Together We Celebrate

Chinese New Year - Spring Festival

Chun Jie / CHUN gee-EH

Spring Festival in China celebrates the beginning of the lunar calendar or new year. The festivities take place in January or February for fifteen days from the evening preceding the first day of the year through the concluding Lantern Festival. Fireworks and anything red are used to ward off the mythological monster, Nian, who is afraid of loud sounds and reddish color. The celebration is a time to honor ancestors and gather for feasting. It is, also, a traditional time to clean homes, seeping away bad luck, and to give money in red paper envelopes, called hongbao, for good health and happiness. Processionals and parades fill the streets with giant dragons.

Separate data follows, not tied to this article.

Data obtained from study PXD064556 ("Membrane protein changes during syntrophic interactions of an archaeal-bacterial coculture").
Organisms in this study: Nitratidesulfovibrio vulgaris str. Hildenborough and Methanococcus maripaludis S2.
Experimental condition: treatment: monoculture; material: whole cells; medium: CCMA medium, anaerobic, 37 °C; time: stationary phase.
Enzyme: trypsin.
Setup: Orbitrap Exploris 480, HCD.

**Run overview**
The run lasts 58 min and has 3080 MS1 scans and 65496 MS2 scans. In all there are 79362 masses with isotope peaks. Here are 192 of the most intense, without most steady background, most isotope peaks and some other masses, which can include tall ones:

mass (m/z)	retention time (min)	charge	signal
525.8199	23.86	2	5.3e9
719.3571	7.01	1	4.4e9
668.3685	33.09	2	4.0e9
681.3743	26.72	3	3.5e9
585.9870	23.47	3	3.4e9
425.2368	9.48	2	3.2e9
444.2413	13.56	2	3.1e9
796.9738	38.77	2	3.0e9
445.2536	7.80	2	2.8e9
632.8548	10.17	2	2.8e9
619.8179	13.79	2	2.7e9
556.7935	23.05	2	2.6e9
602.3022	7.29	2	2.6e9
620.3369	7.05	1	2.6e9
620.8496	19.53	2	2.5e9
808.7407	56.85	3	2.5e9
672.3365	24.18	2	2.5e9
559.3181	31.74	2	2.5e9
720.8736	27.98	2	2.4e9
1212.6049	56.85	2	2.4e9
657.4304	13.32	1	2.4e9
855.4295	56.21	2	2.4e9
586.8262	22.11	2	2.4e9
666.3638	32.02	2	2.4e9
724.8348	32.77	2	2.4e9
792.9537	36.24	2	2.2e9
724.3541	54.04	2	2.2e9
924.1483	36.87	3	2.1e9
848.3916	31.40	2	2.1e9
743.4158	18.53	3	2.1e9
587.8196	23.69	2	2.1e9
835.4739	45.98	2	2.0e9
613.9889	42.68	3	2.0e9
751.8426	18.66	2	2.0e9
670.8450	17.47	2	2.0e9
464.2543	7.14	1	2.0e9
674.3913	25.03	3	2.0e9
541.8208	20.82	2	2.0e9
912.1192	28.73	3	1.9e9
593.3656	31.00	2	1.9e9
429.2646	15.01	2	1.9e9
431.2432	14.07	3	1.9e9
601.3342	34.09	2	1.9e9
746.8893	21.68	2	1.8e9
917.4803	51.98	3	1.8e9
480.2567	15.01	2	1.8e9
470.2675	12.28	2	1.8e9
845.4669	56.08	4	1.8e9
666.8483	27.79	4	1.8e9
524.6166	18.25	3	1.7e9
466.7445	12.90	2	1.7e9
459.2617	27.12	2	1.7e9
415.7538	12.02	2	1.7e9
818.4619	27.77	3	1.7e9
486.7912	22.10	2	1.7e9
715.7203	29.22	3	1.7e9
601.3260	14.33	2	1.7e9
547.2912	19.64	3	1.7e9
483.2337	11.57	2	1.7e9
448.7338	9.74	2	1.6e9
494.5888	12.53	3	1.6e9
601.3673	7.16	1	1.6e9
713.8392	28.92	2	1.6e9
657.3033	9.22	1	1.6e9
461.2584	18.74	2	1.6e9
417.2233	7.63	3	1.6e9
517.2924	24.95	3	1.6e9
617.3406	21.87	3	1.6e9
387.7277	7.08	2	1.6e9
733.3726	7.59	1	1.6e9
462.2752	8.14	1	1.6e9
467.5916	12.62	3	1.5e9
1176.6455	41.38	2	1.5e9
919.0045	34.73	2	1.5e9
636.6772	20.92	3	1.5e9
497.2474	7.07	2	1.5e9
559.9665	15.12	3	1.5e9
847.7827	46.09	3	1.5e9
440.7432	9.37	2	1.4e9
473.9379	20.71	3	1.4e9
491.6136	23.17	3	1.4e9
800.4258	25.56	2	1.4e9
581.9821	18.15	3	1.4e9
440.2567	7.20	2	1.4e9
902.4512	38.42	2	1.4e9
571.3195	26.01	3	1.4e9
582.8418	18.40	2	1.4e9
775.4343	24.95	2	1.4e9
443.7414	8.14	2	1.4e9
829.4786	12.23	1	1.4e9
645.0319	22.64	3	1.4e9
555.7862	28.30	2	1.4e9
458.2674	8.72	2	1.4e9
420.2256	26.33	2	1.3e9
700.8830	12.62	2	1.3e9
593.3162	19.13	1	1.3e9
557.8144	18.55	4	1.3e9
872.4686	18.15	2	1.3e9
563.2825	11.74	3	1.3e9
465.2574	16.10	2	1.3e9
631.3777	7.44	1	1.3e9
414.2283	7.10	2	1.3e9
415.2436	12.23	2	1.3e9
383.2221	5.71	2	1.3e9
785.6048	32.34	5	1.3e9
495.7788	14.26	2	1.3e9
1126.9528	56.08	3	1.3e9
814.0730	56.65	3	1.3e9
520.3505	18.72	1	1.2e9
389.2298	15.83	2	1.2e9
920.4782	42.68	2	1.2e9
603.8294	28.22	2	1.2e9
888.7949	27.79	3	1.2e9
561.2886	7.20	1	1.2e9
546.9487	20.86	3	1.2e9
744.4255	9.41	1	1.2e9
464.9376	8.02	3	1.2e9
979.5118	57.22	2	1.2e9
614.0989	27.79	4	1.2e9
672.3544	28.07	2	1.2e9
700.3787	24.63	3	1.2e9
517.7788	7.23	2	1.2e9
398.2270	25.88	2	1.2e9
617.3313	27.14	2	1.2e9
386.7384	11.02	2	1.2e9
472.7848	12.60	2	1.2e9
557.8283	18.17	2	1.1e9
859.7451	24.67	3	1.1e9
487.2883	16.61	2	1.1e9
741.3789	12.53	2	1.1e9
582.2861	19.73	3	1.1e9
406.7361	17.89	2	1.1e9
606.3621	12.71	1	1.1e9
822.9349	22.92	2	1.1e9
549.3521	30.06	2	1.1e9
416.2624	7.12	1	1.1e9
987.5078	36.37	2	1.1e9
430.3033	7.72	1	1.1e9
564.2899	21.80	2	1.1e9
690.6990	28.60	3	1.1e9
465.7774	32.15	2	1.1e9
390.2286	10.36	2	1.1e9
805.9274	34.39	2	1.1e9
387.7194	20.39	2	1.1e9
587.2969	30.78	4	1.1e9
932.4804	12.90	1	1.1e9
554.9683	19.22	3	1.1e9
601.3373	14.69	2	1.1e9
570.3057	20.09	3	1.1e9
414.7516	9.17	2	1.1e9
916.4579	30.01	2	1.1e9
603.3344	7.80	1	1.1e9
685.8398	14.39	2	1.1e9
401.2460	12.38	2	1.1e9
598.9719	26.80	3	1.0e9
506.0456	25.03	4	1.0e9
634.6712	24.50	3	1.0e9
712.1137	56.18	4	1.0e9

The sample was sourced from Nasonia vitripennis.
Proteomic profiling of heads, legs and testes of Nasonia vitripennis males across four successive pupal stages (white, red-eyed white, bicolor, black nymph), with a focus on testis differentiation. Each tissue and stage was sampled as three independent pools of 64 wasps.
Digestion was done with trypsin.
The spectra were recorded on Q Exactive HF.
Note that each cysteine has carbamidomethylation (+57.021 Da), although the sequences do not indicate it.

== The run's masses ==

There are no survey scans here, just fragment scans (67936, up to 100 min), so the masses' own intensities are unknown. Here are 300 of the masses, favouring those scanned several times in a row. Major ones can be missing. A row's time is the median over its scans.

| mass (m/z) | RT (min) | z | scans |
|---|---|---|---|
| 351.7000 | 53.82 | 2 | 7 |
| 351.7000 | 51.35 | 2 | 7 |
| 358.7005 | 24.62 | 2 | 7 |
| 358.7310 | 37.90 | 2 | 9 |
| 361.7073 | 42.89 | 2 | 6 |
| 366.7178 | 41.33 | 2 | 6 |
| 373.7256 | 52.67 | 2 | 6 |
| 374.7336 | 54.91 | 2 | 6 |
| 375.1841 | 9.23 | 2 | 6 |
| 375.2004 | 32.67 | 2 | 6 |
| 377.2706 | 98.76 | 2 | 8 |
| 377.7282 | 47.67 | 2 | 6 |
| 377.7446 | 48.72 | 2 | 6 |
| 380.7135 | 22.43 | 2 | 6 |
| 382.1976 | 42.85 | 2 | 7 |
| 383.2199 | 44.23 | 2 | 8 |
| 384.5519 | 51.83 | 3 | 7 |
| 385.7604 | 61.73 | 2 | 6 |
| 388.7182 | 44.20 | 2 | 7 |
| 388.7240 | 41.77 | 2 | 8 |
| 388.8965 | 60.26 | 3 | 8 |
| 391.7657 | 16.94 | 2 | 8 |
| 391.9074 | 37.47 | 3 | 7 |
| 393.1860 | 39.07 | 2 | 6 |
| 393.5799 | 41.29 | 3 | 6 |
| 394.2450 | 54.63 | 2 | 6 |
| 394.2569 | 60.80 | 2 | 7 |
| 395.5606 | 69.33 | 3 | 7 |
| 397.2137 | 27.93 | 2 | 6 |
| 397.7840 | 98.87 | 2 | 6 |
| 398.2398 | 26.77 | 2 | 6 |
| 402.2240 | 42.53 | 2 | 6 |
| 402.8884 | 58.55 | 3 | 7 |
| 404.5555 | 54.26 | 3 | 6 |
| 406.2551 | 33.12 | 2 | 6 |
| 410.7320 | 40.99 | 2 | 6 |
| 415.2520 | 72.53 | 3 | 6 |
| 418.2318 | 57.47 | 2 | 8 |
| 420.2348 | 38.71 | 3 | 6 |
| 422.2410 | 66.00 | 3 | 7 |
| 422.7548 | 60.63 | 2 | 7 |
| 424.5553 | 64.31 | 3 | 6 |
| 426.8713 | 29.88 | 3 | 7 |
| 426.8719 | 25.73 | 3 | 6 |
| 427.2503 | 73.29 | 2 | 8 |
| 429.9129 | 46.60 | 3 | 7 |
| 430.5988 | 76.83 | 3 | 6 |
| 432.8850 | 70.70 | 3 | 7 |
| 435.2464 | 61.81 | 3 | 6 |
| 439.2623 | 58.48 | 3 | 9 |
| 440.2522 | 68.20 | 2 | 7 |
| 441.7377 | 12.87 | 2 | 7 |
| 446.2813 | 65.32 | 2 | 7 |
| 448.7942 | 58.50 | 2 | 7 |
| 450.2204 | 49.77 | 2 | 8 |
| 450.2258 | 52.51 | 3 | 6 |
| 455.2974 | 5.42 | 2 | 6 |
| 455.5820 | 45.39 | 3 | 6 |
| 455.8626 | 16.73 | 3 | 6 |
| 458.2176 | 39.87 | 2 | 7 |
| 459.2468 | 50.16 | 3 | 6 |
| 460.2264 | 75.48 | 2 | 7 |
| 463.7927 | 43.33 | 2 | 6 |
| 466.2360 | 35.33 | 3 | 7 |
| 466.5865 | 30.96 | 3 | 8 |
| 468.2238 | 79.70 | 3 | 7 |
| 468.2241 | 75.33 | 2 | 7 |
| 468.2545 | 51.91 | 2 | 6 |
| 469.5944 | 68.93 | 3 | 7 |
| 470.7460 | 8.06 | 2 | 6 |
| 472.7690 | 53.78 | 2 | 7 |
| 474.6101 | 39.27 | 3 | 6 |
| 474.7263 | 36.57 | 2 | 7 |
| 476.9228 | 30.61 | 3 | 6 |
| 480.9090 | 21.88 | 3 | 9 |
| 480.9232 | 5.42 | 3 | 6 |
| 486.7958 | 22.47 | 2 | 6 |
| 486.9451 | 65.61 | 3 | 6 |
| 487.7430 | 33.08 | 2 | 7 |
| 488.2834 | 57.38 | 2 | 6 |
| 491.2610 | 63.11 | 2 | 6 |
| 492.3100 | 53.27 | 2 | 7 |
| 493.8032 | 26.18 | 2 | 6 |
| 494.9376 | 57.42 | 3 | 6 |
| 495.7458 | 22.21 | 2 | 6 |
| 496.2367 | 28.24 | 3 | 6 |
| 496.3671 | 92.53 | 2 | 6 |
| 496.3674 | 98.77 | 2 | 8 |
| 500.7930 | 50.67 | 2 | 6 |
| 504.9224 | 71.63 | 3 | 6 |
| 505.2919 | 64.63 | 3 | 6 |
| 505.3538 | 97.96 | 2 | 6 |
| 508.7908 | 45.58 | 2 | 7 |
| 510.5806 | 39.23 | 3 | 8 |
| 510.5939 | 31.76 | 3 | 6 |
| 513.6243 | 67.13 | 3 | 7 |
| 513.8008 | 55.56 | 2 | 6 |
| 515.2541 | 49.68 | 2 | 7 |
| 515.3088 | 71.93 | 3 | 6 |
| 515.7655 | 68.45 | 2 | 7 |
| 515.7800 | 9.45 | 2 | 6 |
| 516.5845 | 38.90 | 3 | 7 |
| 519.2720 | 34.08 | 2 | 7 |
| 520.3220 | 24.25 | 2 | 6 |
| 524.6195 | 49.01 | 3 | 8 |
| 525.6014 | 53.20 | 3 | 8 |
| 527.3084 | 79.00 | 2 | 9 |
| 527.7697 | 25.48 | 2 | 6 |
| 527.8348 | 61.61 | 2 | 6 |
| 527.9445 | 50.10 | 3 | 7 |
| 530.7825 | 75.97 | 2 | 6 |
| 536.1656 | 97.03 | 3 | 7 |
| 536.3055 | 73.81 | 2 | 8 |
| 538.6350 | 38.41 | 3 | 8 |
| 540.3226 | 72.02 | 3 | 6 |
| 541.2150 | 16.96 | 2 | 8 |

Diwali - The Festival of Lights

Di·wa·li /dēˈwälē/

noun

A 4-5 day celebration, held during October to November by Hindus, Jains, Sikhs and some Buddhists, during which clay lamps, diyas, are lit to signify the victory of good over evil. Diwali marks the beginning of the New Year and is the biggest and brightest festival, celebrated with feasts, family, friends and fireworks. The emphasis on light represents both the peace of inner light and the triumph of knowledge over ignorance, light over darkness. Homes are decorated, legends are spoken, and prayers are shared.  The traditional five days of Diwali include Dhanteras (Day of Fortune), Naraka Chaturdasi (Day of Knowledge), Diwali (Day of Light), Annakut (New Year), and Bhai Dui (Day of Love Between Siblings).